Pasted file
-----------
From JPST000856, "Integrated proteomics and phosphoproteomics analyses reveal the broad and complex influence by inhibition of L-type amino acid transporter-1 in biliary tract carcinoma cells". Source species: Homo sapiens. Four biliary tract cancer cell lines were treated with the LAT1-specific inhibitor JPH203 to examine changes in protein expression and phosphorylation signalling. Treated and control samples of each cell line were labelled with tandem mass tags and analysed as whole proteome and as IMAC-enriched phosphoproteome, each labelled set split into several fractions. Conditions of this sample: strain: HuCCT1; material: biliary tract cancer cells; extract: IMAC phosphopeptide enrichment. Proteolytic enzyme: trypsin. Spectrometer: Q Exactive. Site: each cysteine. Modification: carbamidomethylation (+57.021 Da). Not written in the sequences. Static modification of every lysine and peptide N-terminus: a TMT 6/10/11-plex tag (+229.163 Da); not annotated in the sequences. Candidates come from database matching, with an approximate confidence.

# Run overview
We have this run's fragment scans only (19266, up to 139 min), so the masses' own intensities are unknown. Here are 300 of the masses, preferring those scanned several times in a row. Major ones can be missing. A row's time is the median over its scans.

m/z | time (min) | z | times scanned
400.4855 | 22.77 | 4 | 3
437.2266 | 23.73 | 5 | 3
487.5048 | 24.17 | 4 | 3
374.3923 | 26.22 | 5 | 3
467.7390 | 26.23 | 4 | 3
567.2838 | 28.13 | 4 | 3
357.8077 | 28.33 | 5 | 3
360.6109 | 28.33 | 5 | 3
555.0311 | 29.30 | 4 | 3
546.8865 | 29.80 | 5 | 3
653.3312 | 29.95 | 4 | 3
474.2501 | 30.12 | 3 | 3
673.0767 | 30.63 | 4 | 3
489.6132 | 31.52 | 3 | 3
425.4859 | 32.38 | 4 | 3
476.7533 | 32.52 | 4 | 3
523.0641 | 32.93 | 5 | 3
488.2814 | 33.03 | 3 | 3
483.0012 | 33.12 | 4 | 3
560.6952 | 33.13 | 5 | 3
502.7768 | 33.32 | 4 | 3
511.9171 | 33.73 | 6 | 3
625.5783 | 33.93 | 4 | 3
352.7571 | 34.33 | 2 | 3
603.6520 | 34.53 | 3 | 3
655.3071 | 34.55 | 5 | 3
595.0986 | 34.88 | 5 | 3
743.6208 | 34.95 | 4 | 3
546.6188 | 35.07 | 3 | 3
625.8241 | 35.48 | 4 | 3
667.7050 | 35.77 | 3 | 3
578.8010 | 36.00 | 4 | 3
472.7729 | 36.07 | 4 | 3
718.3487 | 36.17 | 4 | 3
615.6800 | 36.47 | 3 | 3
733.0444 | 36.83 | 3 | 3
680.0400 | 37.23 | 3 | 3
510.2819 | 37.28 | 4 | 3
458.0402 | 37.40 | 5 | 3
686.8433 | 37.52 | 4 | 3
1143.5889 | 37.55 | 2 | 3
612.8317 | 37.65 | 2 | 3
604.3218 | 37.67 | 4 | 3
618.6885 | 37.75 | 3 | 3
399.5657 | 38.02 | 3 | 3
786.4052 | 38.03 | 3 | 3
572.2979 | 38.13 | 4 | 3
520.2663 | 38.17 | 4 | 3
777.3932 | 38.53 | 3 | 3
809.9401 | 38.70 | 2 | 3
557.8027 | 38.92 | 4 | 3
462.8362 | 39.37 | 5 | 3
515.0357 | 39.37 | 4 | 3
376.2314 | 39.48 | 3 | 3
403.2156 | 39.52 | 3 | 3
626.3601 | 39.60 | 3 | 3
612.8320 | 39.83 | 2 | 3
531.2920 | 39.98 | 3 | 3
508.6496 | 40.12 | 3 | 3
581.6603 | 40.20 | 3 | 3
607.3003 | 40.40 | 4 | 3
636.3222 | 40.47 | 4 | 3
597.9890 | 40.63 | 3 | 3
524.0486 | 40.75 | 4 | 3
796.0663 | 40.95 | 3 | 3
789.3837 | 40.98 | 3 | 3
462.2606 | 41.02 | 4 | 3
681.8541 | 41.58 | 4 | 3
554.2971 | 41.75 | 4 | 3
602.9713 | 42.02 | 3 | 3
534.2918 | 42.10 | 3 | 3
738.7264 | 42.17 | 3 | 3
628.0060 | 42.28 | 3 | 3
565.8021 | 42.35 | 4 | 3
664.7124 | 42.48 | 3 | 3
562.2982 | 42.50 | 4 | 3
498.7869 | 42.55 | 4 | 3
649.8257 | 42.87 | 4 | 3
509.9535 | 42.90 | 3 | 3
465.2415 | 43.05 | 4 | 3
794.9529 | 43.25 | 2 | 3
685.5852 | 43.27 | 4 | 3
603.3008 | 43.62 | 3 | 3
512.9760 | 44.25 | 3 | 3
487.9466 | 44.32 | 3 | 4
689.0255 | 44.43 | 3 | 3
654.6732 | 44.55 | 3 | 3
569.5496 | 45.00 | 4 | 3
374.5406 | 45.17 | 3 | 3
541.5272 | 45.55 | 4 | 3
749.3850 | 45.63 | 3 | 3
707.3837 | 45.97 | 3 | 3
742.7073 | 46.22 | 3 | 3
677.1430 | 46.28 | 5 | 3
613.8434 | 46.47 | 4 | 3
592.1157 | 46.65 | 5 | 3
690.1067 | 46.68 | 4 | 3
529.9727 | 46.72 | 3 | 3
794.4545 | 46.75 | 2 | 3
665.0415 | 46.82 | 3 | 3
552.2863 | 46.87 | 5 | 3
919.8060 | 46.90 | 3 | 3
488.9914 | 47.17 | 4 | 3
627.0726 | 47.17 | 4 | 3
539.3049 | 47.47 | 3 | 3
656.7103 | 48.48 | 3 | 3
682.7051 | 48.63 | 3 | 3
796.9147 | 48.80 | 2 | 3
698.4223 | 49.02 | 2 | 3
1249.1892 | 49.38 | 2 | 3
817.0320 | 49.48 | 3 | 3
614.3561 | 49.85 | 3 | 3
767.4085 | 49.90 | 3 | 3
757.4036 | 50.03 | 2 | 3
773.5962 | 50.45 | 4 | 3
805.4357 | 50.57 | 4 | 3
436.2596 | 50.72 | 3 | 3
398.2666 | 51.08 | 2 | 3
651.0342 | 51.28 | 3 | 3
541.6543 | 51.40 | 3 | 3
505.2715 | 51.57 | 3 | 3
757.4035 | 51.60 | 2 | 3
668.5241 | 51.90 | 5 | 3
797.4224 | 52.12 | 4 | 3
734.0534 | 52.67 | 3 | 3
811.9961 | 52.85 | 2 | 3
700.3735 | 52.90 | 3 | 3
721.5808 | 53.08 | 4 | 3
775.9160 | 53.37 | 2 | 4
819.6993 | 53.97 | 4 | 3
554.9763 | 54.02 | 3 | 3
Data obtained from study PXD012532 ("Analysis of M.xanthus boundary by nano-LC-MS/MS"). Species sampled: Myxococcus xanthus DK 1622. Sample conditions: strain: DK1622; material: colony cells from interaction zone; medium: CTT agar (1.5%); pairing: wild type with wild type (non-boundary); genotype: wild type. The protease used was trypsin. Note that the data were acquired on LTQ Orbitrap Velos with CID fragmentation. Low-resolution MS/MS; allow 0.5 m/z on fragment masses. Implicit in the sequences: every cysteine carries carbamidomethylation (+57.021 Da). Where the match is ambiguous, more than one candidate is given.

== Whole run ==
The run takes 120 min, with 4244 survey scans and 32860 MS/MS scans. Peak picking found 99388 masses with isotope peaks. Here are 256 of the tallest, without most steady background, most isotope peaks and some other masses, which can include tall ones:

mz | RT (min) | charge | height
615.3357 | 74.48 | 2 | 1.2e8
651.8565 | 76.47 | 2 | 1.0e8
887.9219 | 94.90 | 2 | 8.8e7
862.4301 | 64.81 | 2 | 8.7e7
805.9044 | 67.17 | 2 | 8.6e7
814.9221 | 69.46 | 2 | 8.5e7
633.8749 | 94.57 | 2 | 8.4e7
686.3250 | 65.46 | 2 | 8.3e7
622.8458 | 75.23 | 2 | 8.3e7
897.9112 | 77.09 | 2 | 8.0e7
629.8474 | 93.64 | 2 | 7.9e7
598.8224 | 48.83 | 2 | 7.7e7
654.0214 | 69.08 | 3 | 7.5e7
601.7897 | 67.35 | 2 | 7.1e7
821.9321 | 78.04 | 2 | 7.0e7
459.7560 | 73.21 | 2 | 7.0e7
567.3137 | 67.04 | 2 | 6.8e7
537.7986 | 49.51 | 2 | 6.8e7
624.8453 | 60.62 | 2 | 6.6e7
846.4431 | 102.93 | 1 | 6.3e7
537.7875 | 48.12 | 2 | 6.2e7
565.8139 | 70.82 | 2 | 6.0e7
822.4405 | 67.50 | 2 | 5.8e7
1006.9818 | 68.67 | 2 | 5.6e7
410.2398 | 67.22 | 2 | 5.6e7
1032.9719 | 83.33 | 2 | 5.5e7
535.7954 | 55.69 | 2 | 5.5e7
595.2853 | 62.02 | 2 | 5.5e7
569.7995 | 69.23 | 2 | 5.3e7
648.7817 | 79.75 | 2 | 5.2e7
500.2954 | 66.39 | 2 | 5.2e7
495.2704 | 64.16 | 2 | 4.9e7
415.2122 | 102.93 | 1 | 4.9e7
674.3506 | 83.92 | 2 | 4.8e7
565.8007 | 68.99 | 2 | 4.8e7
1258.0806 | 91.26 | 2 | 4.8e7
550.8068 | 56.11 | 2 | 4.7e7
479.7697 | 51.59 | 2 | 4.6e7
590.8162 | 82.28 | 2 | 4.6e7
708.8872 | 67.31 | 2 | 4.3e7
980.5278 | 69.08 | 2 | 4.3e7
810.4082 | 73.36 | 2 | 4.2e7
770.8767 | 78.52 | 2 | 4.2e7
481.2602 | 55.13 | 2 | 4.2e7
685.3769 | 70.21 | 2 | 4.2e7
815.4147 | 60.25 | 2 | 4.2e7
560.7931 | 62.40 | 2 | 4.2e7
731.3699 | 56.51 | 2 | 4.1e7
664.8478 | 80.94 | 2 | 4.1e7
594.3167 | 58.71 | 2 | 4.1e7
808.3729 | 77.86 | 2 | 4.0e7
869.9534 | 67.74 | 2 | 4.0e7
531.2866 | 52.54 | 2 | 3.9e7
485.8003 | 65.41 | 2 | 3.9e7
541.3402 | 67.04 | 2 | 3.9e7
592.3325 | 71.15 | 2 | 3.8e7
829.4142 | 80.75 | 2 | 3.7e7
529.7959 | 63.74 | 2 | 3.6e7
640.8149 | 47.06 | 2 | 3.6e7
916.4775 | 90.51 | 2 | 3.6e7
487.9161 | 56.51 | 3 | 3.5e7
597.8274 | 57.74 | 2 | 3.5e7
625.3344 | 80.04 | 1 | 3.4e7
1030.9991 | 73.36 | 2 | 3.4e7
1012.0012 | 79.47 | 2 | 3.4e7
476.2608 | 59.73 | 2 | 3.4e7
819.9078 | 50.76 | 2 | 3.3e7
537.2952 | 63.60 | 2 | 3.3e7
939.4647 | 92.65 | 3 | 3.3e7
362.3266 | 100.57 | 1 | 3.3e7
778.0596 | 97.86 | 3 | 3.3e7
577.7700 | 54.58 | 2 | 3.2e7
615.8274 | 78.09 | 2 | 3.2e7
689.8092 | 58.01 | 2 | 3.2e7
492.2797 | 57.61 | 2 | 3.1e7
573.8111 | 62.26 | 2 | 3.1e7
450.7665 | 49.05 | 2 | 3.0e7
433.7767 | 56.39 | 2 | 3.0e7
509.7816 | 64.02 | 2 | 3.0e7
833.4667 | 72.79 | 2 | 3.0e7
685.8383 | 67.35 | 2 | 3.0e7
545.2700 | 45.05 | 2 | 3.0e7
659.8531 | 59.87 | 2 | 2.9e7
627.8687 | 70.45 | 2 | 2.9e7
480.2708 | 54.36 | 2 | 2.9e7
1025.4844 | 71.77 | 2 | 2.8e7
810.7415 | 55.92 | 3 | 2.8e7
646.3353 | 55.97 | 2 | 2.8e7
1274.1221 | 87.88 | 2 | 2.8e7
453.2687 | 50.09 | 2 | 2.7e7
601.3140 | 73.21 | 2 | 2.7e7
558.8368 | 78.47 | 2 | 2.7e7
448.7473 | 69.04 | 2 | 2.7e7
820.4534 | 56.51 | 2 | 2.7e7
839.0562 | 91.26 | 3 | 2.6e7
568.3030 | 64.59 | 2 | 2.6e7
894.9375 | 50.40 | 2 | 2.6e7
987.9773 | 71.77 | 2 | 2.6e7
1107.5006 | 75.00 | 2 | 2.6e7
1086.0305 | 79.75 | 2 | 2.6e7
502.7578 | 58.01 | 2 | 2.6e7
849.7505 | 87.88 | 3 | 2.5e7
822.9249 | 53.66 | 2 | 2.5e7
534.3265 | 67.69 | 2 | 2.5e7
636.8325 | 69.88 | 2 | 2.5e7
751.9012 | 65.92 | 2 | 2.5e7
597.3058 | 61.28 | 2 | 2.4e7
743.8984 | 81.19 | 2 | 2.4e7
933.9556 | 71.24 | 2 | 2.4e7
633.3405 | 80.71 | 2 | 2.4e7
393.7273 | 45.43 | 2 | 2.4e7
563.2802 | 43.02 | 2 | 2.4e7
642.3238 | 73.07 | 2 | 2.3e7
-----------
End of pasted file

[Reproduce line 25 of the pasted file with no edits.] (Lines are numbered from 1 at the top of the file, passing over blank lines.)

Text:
502.7768 | 33.32 | 4 | 3